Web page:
This leaves the tally so far as shown below.  I’ve adjusted my targets slightly to take into account that I don’t need to find the stamp duty until late February, and the fact that my margin loan will be about 10% of the Dream Home’s value less than I had expected.

2016 01 17 Liquidation schedule


9 thoughts on “Housing, pt 9: three sets of bad news”

  1. Do you really want to margin loan to buy this property? For me, risk in the current investment environment is too high.

    If you really want the property, then sell other assets to purchase it. Those sold assets will soon be replaced if you continue to follow your existing savings plan.

    Liked by 1 person

    1. @Ausfire – fair challenge, thank you. I feel like I can cope with further market falls and don’t want to miss out on market gains. And the market income yields are reasonable, and improving, right now – and I put a lot of psychological value on the regular income that the portfolio generates, which I wouldn’t forsake readily. If I had no margin loan but instead sold assets then my portfolio income would shrink to a level where my savings would be tiny and I’ll never rebuild the sold assets. But you are right that in the current investment environment a margin loan is a risky undertaking.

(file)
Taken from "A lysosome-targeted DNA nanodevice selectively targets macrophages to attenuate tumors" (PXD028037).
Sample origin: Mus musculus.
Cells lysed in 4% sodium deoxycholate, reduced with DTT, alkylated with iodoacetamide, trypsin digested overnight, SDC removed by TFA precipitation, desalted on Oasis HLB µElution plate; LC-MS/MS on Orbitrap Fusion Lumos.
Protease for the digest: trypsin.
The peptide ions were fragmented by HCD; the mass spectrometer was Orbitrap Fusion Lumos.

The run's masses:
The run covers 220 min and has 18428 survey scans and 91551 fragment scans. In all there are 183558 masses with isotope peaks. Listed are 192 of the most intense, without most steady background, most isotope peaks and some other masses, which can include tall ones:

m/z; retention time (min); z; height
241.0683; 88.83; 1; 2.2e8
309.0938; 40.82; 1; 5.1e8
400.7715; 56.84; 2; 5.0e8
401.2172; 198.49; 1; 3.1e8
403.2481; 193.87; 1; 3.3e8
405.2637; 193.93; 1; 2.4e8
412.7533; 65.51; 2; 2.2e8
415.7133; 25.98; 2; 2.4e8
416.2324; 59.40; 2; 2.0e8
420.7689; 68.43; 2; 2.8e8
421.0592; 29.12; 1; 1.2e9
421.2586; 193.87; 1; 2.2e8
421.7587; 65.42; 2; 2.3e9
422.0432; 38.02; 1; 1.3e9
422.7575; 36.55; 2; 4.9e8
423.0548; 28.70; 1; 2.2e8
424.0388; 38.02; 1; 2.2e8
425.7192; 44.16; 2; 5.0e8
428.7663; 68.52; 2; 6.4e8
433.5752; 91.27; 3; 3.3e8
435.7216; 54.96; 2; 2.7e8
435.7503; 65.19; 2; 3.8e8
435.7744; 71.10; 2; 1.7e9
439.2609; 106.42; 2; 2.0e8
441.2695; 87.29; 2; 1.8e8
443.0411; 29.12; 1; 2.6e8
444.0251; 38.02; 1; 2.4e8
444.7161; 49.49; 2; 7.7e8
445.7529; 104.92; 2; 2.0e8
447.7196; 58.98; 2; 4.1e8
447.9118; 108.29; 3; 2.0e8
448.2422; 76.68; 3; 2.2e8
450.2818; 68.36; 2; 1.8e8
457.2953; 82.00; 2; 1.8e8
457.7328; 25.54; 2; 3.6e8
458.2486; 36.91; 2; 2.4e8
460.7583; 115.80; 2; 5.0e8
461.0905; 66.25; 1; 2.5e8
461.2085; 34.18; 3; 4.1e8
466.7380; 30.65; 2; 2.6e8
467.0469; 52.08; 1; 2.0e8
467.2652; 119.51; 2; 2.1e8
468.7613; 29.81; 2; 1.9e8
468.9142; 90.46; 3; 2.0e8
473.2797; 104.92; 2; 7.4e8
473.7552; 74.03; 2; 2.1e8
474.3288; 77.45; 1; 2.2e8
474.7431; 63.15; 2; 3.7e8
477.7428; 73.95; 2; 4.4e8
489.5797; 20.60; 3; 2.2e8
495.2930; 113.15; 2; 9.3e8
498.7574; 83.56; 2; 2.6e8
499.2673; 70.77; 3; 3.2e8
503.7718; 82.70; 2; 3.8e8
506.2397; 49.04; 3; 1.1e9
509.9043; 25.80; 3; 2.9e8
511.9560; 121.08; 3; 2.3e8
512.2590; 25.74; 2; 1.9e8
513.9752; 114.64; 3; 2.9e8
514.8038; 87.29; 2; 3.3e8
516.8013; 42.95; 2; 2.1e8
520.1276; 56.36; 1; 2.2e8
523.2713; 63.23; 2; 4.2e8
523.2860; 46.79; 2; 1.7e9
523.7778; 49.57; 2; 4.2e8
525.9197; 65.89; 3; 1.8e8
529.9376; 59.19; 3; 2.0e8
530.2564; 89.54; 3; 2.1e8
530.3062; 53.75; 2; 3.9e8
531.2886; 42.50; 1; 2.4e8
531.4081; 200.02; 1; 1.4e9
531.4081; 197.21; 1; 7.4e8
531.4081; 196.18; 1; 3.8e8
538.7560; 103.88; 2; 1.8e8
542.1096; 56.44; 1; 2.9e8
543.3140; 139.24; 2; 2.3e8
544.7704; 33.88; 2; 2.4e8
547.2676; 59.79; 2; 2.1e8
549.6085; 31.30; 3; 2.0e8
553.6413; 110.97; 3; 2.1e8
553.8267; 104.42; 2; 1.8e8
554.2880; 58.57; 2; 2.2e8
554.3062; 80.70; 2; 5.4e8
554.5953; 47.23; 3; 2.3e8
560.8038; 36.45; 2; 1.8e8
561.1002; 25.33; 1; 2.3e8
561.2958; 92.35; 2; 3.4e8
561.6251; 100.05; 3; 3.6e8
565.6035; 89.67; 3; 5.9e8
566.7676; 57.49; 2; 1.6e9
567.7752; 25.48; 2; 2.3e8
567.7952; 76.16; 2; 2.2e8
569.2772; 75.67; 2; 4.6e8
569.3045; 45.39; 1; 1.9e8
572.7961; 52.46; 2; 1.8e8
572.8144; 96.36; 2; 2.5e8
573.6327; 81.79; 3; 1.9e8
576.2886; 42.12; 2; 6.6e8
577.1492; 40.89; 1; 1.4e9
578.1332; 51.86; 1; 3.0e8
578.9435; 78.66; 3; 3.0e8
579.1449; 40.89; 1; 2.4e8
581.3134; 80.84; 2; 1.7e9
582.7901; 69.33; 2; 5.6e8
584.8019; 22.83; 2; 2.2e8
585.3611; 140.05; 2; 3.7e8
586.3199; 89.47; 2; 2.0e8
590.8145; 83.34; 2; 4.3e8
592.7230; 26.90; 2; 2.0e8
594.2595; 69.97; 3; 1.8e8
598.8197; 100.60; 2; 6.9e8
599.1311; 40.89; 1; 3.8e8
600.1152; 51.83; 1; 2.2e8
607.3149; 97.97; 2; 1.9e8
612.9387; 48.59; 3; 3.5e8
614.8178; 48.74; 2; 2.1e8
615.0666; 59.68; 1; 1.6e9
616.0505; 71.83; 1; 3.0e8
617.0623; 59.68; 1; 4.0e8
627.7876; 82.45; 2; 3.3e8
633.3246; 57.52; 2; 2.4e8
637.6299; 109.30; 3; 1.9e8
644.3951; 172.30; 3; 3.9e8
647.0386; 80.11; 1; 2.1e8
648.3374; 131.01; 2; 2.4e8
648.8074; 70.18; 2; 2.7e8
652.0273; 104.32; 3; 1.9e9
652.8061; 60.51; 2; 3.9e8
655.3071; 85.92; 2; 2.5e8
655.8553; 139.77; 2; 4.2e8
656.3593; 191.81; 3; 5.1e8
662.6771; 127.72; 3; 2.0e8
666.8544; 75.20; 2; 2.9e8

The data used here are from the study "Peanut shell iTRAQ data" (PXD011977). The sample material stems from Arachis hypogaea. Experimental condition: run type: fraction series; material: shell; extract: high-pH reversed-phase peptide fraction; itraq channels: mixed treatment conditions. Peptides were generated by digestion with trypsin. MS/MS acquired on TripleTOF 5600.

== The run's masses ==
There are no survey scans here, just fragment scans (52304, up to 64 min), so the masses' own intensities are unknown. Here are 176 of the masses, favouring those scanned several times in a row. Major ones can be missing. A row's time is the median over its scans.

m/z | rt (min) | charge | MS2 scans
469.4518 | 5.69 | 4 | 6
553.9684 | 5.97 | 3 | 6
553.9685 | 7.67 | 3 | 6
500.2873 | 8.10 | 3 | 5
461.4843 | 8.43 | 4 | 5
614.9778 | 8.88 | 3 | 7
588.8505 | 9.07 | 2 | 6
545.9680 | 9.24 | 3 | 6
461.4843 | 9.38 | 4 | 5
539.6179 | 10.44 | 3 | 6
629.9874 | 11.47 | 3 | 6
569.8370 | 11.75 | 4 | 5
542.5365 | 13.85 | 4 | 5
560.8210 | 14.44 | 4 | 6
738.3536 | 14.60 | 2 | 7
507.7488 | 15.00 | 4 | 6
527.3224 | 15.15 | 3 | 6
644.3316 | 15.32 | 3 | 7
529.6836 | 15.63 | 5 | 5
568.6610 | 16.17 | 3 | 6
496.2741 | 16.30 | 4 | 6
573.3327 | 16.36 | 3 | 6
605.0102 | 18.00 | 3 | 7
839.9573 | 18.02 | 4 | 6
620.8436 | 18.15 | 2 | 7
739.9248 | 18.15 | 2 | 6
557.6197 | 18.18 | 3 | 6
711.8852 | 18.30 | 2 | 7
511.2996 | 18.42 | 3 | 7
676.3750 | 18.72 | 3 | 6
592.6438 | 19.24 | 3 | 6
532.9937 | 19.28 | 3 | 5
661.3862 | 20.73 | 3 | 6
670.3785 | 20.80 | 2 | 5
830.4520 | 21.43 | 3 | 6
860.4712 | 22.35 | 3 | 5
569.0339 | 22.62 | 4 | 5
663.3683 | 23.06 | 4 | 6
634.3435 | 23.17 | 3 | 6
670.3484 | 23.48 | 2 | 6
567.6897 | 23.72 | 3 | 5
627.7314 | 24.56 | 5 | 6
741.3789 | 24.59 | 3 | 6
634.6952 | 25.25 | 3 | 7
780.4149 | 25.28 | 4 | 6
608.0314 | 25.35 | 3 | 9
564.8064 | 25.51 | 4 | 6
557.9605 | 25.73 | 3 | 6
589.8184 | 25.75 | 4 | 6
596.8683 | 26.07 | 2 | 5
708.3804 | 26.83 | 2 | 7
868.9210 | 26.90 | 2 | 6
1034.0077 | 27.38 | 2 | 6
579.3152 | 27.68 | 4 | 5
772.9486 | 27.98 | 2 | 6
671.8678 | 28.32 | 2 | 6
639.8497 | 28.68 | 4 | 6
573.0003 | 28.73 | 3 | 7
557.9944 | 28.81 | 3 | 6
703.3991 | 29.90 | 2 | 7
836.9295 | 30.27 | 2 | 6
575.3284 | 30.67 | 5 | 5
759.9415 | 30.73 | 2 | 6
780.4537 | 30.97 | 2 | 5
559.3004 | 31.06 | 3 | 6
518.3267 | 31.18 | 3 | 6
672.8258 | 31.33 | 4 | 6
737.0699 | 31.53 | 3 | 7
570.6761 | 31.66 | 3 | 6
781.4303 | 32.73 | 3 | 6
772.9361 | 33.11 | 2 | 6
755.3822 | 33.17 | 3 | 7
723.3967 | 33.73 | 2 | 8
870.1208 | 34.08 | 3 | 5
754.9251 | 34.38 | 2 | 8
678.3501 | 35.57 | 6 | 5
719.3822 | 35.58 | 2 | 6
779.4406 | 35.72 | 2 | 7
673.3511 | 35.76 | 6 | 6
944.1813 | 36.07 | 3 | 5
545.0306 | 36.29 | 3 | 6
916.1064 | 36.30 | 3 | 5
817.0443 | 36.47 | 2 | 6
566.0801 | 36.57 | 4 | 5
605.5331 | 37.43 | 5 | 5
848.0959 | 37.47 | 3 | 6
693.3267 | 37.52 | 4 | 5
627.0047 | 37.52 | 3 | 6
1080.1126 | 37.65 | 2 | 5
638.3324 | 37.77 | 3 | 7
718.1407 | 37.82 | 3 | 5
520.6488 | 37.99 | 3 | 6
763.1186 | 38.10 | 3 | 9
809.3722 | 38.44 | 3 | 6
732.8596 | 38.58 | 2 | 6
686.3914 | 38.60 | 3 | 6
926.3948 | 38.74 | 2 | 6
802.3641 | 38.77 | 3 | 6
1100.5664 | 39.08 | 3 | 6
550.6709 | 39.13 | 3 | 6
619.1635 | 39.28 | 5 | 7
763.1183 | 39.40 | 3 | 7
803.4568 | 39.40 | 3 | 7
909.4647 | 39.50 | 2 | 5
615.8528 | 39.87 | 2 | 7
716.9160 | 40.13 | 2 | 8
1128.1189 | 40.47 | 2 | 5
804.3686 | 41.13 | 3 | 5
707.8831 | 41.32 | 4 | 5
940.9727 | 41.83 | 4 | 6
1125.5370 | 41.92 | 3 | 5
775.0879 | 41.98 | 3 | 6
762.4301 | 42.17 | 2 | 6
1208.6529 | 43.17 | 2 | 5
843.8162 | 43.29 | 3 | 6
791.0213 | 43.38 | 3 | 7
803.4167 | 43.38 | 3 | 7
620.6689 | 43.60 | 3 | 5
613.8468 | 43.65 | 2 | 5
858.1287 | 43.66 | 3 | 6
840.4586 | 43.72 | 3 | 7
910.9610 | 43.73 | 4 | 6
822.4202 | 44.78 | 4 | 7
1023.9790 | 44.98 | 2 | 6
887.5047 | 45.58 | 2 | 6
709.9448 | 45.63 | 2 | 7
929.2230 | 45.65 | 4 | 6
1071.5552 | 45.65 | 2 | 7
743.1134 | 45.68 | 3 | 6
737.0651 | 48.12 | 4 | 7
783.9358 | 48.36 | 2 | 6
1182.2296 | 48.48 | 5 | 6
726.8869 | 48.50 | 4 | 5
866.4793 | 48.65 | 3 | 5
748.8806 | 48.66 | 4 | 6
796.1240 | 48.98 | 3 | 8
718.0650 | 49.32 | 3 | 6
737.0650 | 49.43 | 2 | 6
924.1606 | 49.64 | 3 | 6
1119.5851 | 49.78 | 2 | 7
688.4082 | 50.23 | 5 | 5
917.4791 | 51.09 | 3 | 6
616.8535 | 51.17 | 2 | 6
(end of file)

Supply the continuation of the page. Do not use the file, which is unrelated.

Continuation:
2. Why not get a mortgage? You can do it after the house completion (so you are still a “cash” buyer) and have the funds before the stamp duty becomes due. With an offset mortgage you may be able to soon reach a situation where you are not paying any interest and effectively have a standby overdraft facility.


    1. @GreekTaxPayer – good question re mortgage. The key reason a mortgage doesn’t work so well for me is that I have a pre-crisis mortgage on my Former Dream Home already. It’s not enormous – it’s about 25% of the total value I’m borrowing this time around – but it’s at base+0.59% so it’s very cheap. The mortgage I’ve been offered by my bank, which is the only route I’d trust to be fast enough, would have been about 1.5% more expensive and would have needed to pay off the prior mortgage. The portfolio loan is similarly priced but lets me keep the mortgage in place.


  3. Hi FvL,